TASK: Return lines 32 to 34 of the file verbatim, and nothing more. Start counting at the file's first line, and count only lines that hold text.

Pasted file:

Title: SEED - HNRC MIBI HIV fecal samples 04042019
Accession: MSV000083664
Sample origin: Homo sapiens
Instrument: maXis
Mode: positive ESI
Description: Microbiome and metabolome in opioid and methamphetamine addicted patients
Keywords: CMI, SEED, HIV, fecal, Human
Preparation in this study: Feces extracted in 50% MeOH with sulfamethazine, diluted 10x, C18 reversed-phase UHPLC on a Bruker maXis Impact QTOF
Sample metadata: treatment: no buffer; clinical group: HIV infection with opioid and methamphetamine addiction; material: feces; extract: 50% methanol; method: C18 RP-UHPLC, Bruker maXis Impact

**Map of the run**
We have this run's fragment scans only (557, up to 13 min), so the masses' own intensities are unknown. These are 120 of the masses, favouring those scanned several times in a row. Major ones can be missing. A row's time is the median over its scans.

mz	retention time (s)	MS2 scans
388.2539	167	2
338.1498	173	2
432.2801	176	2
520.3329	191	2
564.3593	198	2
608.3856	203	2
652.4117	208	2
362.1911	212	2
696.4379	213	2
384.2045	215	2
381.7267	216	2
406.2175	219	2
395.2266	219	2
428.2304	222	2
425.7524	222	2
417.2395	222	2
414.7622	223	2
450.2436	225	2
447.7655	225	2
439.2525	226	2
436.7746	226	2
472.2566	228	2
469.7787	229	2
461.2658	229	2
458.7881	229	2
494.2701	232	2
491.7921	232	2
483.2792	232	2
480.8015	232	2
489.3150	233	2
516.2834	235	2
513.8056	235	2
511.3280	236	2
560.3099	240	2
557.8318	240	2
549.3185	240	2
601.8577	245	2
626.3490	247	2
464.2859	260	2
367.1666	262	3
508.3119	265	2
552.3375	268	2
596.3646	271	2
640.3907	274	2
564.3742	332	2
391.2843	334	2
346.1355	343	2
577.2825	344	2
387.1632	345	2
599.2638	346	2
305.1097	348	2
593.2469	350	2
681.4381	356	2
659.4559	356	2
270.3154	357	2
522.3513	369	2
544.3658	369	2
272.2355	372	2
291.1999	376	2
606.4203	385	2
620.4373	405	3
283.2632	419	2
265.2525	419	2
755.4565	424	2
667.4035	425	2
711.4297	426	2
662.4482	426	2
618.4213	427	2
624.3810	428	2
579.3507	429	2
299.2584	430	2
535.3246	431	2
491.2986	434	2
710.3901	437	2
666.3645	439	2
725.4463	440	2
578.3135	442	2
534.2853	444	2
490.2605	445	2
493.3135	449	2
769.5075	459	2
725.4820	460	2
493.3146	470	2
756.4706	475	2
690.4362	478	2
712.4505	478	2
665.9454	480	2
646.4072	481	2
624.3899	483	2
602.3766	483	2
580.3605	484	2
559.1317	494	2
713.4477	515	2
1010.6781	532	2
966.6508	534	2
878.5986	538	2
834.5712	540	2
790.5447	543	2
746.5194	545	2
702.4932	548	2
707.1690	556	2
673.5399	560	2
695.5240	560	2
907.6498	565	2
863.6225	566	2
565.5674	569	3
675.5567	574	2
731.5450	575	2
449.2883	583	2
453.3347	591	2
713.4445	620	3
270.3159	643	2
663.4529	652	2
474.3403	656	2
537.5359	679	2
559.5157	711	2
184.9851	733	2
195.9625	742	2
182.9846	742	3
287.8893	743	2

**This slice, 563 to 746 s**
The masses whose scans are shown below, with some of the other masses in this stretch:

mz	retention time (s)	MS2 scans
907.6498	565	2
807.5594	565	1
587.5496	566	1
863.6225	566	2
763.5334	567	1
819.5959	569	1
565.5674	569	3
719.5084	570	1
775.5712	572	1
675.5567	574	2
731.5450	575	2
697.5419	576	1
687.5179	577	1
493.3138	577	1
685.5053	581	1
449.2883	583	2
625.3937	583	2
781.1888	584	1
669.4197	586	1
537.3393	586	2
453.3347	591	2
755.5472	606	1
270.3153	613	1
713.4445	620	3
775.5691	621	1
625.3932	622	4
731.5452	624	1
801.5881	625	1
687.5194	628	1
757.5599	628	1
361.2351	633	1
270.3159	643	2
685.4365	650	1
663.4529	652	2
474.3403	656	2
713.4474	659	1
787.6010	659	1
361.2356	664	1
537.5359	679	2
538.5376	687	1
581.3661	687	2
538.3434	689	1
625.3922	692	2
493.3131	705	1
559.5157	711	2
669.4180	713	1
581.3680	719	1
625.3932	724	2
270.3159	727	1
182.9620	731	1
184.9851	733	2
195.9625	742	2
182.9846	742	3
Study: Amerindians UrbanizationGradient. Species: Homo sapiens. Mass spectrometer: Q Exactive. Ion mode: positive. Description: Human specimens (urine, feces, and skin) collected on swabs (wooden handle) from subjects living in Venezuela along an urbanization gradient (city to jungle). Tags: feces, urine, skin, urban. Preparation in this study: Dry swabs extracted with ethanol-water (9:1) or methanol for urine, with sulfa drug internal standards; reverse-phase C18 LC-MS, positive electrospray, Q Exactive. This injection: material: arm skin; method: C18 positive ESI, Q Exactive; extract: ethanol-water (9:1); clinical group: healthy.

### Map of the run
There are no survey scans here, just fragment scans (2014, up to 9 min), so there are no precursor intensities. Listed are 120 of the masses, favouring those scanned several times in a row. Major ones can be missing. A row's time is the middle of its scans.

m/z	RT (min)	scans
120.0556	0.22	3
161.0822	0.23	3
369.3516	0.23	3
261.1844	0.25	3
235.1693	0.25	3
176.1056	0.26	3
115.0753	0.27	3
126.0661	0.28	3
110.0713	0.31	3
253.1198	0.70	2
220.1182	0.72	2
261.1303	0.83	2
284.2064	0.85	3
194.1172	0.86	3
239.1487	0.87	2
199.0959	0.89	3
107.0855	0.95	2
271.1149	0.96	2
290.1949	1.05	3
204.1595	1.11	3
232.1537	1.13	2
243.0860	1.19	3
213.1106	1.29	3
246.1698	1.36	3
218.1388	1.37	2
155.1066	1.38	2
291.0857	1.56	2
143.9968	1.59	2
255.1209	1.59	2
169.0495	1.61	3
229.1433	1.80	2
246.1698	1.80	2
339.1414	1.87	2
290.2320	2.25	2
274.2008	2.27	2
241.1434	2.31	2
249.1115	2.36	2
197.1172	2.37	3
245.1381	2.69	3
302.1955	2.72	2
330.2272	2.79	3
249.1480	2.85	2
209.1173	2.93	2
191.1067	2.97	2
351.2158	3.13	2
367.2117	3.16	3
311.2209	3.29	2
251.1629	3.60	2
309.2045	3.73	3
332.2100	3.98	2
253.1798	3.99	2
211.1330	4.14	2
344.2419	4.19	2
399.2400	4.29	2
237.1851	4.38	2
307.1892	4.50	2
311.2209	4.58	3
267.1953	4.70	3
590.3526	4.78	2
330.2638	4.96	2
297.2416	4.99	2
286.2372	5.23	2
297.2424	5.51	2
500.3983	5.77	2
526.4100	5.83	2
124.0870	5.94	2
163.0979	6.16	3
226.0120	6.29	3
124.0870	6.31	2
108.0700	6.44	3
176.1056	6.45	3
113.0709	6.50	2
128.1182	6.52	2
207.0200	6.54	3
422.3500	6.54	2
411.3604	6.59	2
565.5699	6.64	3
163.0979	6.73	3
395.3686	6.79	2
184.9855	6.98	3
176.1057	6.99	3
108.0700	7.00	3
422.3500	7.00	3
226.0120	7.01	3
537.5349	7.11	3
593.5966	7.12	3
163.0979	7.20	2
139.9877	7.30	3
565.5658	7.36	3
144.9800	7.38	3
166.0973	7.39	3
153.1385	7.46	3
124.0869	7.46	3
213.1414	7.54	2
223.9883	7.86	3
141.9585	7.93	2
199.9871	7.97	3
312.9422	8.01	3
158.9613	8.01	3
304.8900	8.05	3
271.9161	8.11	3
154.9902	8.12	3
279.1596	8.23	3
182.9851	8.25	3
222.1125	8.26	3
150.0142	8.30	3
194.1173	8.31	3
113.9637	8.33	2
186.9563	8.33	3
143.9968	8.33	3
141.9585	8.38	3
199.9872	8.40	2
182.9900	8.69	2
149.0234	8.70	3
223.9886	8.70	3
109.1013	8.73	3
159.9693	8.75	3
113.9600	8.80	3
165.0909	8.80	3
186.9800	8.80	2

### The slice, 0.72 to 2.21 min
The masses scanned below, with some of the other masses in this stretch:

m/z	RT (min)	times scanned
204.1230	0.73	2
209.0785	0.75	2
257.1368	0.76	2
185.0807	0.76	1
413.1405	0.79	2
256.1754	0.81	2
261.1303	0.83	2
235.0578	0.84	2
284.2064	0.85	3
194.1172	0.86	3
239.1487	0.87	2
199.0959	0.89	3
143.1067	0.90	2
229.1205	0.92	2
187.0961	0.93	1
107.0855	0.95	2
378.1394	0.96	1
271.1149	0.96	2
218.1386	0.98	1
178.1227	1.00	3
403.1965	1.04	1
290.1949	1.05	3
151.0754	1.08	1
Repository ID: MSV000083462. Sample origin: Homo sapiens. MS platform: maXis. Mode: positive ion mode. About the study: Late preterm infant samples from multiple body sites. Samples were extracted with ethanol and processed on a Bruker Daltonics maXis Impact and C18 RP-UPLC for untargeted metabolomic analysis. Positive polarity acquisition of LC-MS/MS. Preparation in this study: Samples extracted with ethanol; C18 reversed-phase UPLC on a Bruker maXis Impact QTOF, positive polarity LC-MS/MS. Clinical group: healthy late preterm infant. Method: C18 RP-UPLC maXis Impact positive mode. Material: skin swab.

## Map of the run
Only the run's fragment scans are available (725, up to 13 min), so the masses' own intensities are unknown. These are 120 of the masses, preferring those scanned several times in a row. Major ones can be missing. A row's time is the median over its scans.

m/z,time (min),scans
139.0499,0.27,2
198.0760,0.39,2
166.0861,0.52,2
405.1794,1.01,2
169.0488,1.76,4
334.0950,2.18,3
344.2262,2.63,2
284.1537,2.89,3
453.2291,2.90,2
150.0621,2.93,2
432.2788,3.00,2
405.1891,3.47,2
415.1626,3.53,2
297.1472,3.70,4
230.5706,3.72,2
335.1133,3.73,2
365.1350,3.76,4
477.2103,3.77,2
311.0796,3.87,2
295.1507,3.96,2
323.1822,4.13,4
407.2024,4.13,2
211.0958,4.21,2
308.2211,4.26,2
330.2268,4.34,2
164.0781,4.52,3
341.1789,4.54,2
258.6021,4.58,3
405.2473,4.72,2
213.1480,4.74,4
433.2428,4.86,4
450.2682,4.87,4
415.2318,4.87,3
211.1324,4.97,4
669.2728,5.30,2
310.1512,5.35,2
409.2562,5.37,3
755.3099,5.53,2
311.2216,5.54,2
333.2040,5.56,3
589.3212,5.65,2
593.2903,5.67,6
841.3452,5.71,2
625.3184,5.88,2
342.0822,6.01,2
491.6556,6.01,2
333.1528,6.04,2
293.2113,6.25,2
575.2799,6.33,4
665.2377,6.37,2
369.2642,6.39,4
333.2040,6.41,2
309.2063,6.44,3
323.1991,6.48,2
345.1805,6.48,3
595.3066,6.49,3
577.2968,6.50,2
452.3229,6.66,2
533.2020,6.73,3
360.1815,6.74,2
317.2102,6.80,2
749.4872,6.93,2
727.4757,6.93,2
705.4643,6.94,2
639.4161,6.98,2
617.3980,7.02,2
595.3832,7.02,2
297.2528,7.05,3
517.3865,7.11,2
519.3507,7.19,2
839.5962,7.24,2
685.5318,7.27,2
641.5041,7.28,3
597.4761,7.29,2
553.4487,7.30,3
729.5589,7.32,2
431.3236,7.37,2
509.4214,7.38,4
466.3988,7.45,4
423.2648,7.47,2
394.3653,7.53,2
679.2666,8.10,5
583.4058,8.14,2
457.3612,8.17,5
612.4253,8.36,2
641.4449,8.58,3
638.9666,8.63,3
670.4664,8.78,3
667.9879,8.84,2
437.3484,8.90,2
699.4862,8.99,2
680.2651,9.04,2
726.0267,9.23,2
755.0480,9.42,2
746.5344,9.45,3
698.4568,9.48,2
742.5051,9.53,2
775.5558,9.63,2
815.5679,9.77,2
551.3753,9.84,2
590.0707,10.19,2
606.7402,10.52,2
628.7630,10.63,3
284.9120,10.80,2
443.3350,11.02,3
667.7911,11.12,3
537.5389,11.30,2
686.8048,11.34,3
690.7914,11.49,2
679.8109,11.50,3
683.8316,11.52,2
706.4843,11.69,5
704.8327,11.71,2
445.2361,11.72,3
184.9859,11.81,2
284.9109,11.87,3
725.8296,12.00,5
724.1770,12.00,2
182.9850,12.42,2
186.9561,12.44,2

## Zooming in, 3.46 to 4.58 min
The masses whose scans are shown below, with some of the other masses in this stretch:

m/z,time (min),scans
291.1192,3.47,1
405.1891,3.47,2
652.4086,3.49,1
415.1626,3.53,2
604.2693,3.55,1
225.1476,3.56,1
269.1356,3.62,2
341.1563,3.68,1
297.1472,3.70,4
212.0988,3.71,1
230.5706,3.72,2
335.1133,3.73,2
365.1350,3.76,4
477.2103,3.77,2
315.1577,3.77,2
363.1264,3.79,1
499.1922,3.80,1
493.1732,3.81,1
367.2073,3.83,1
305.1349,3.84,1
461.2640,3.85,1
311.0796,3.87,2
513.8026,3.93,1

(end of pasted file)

439.2525	226	2
436.7746	226	2
472.2566	228	2